Government official shocked — shocked! — when public data is posted online

Government official shocked — shocked! — when public data is posted online

Texas state officials surprised when public data is posted online by John Tedesco

Karisa King and I were cleaning our corner of the newsroom last week, and I rediscovered this gem of an e-mail written by an official for the Texas Department of Insurance.

The state agency oversees the amusement-ride industry. When a patron is seriously injured, the ride owner is supposed to report the injury to the department of insurance, and the information is typed into a database.

For a story I wrote about the safety of amusement rides, we obtained a copy of the injury database, and the Express-News posted the data online.

Texas state officials surprised when public data is posted onlineThat disturbed at least one state official.

“Tedeso has put together a searchable database of injuries from our data,” department spokesman Jerry Hagins informed his colleagues in the July 2009 e-mail.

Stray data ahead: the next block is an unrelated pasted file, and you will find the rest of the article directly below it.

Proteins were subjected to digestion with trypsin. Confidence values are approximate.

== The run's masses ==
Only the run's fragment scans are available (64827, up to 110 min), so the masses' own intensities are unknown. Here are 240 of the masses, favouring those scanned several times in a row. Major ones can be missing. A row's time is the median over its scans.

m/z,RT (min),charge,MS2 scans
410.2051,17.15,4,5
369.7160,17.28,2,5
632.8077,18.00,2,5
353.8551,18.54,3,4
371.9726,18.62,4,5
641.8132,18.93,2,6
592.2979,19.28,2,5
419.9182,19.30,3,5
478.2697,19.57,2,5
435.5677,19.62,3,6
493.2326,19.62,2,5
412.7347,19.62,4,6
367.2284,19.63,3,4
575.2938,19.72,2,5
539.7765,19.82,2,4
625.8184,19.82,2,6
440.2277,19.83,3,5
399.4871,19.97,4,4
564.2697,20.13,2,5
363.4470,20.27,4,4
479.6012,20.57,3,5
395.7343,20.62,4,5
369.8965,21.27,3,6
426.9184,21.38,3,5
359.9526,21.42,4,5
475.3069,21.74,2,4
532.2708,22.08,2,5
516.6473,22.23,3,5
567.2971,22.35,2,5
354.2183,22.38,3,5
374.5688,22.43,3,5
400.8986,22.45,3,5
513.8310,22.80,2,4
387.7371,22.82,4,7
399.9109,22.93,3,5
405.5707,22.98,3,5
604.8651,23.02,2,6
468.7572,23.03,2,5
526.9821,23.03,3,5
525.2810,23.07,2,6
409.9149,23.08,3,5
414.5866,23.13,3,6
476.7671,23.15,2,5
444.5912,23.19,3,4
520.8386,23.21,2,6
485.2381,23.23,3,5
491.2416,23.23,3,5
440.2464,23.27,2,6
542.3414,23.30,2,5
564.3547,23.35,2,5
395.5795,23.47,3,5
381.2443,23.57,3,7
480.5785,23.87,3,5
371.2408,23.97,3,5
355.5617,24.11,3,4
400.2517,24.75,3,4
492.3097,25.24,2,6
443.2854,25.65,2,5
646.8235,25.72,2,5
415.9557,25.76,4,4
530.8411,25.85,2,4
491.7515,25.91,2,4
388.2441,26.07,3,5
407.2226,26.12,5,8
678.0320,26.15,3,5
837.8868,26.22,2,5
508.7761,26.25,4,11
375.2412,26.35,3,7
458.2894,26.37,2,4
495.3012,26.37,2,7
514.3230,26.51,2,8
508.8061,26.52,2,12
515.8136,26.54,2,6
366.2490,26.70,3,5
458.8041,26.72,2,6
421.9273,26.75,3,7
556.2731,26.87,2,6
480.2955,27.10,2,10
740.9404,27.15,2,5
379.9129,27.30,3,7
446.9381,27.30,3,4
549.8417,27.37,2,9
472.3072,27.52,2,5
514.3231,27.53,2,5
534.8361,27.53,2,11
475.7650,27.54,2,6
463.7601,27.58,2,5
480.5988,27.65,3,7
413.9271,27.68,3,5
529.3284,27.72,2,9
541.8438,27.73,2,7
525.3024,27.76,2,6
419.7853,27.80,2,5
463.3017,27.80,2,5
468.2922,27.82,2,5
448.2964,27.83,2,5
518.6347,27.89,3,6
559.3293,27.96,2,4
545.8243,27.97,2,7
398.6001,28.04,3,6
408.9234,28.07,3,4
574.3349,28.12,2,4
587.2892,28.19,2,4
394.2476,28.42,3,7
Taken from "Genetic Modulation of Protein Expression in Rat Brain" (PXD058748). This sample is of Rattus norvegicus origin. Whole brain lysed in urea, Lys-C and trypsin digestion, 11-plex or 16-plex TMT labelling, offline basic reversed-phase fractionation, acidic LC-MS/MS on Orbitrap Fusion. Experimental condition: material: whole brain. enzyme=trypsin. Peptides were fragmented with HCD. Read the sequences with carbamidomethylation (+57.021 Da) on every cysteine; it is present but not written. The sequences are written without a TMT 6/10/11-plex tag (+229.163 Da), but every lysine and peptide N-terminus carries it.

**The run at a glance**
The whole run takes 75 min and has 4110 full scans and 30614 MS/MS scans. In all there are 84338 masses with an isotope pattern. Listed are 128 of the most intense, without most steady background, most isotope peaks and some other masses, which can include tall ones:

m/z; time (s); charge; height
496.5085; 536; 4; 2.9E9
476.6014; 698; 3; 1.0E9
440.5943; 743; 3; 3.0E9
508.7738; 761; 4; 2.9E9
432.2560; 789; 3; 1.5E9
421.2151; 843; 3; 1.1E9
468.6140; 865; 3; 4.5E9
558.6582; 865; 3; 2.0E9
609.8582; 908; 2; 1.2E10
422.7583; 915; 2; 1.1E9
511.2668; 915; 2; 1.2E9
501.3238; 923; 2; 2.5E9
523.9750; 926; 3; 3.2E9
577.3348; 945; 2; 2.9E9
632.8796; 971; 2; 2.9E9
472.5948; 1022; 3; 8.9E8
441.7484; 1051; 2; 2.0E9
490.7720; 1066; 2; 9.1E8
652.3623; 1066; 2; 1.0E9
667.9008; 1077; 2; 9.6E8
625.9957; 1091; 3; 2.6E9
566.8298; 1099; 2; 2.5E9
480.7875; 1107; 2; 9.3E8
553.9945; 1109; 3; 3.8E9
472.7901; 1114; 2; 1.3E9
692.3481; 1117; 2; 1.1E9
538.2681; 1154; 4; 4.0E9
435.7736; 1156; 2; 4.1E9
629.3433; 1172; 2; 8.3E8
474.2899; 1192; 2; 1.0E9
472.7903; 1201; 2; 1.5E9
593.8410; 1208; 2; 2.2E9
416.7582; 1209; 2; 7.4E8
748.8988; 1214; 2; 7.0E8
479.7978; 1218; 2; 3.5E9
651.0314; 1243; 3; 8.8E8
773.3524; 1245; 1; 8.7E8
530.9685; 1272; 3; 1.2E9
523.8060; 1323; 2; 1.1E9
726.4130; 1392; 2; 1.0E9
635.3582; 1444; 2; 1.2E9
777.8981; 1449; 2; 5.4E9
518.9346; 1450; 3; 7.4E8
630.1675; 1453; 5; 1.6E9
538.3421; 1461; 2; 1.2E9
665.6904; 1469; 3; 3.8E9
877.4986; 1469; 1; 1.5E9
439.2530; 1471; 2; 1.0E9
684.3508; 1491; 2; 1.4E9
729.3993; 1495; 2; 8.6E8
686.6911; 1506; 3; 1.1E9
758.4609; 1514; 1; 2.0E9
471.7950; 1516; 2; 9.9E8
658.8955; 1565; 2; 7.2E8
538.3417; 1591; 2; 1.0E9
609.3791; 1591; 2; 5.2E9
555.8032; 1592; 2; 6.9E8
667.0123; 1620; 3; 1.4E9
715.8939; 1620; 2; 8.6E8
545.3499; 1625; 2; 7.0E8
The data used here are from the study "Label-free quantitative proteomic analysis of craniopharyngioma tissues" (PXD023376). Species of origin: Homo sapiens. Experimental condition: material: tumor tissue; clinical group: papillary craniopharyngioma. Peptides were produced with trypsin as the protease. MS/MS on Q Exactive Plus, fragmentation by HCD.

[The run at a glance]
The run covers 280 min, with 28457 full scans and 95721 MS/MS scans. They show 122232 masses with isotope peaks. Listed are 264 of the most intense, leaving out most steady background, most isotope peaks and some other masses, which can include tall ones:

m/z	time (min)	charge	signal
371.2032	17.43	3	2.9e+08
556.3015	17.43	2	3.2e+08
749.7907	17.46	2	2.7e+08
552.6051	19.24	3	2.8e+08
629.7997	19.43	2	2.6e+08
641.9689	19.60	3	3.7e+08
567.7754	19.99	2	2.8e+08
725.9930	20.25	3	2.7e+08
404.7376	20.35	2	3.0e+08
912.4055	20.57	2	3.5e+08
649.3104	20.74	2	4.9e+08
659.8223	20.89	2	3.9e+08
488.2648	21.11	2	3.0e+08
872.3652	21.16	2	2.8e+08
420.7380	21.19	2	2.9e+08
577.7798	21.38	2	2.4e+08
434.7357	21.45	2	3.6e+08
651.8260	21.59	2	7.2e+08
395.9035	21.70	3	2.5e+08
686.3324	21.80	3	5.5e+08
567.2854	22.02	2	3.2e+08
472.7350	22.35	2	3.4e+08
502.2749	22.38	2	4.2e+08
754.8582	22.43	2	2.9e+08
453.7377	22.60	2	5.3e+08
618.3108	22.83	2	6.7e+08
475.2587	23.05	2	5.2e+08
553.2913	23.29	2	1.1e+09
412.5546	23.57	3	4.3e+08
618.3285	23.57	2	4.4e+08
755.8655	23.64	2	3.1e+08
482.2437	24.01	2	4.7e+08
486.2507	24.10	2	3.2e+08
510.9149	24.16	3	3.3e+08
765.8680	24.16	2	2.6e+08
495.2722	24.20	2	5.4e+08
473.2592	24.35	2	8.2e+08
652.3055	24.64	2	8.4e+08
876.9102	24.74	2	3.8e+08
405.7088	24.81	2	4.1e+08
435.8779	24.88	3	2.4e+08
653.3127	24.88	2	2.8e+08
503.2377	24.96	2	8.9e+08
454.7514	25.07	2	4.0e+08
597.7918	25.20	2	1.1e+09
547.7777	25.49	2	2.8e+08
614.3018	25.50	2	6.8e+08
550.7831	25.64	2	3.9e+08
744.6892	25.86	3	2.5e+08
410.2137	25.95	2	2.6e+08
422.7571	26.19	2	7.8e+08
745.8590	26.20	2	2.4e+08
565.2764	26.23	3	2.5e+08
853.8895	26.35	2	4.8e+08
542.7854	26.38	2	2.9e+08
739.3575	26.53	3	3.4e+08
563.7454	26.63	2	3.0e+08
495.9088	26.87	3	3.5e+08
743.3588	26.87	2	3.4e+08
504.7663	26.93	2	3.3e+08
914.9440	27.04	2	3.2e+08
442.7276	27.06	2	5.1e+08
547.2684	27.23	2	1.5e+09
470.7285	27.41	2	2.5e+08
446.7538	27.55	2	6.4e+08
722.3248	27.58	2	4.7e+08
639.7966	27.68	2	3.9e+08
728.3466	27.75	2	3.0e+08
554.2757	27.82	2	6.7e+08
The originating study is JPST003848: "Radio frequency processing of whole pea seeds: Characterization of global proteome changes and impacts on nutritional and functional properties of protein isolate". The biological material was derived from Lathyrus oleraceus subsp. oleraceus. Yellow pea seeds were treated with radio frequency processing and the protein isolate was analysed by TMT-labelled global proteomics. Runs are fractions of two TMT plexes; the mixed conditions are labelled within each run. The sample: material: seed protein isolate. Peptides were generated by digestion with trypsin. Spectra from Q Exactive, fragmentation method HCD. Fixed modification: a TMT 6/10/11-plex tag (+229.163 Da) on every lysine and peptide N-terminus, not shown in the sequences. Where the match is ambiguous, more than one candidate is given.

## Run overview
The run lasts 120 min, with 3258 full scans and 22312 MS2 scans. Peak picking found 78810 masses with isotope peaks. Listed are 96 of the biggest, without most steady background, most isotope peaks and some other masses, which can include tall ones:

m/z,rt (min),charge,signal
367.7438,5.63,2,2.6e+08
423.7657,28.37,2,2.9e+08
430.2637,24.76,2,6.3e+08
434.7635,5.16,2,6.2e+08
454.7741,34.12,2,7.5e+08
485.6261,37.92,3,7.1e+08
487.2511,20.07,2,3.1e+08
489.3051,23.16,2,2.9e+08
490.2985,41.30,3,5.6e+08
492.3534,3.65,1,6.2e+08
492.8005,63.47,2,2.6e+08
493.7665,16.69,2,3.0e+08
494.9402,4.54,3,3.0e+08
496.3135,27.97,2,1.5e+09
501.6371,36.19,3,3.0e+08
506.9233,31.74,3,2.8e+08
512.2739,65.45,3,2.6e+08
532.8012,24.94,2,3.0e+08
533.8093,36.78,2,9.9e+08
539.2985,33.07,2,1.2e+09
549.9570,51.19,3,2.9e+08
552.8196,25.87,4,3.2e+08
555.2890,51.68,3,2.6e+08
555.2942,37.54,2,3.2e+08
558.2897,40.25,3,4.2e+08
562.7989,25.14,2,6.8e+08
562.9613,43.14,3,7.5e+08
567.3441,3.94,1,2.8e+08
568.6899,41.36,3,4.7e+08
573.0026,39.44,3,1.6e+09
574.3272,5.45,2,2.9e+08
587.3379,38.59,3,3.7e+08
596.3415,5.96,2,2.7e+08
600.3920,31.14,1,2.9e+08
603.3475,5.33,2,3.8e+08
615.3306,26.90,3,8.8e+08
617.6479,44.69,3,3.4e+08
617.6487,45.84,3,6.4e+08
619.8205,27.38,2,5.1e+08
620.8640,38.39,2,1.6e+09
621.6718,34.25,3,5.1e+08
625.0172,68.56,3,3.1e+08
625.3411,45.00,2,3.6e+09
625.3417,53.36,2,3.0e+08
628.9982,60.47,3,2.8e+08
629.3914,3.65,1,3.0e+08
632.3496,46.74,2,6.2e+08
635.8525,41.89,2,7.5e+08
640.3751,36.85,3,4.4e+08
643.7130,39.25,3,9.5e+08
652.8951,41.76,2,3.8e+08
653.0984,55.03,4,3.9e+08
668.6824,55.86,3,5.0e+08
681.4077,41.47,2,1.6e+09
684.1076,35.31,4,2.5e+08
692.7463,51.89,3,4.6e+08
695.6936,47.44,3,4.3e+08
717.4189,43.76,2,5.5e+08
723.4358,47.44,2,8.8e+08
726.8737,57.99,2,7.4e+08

“Can he do this?????????” replied Richard Baker, a manager at the agency.

A question with nine question marks deserves an answer: Yes, we can do this. In fact, news organizations and blogs ought to do this.

Government agencies collect reams of data about important issues. When journalists find that data, analyze it, and share it with the public, we help readers make sense of a complicated world. That’s our mission. And that’s why news sites are publishing “data centers” with unique and useful information.

Want to learn the salary of the city manager of San Antonio? Check a public-salary database.

Curious what litterbugs have been dumping on roadways? Check the state’s “Dont Mess with Texas” database.

Wondering where it’s safe to drive in San Antonio during a downpour? Check a map of low-water crossings, which was created from a city database.

Can we post this data?

Yep.

Should we?

Absolutely.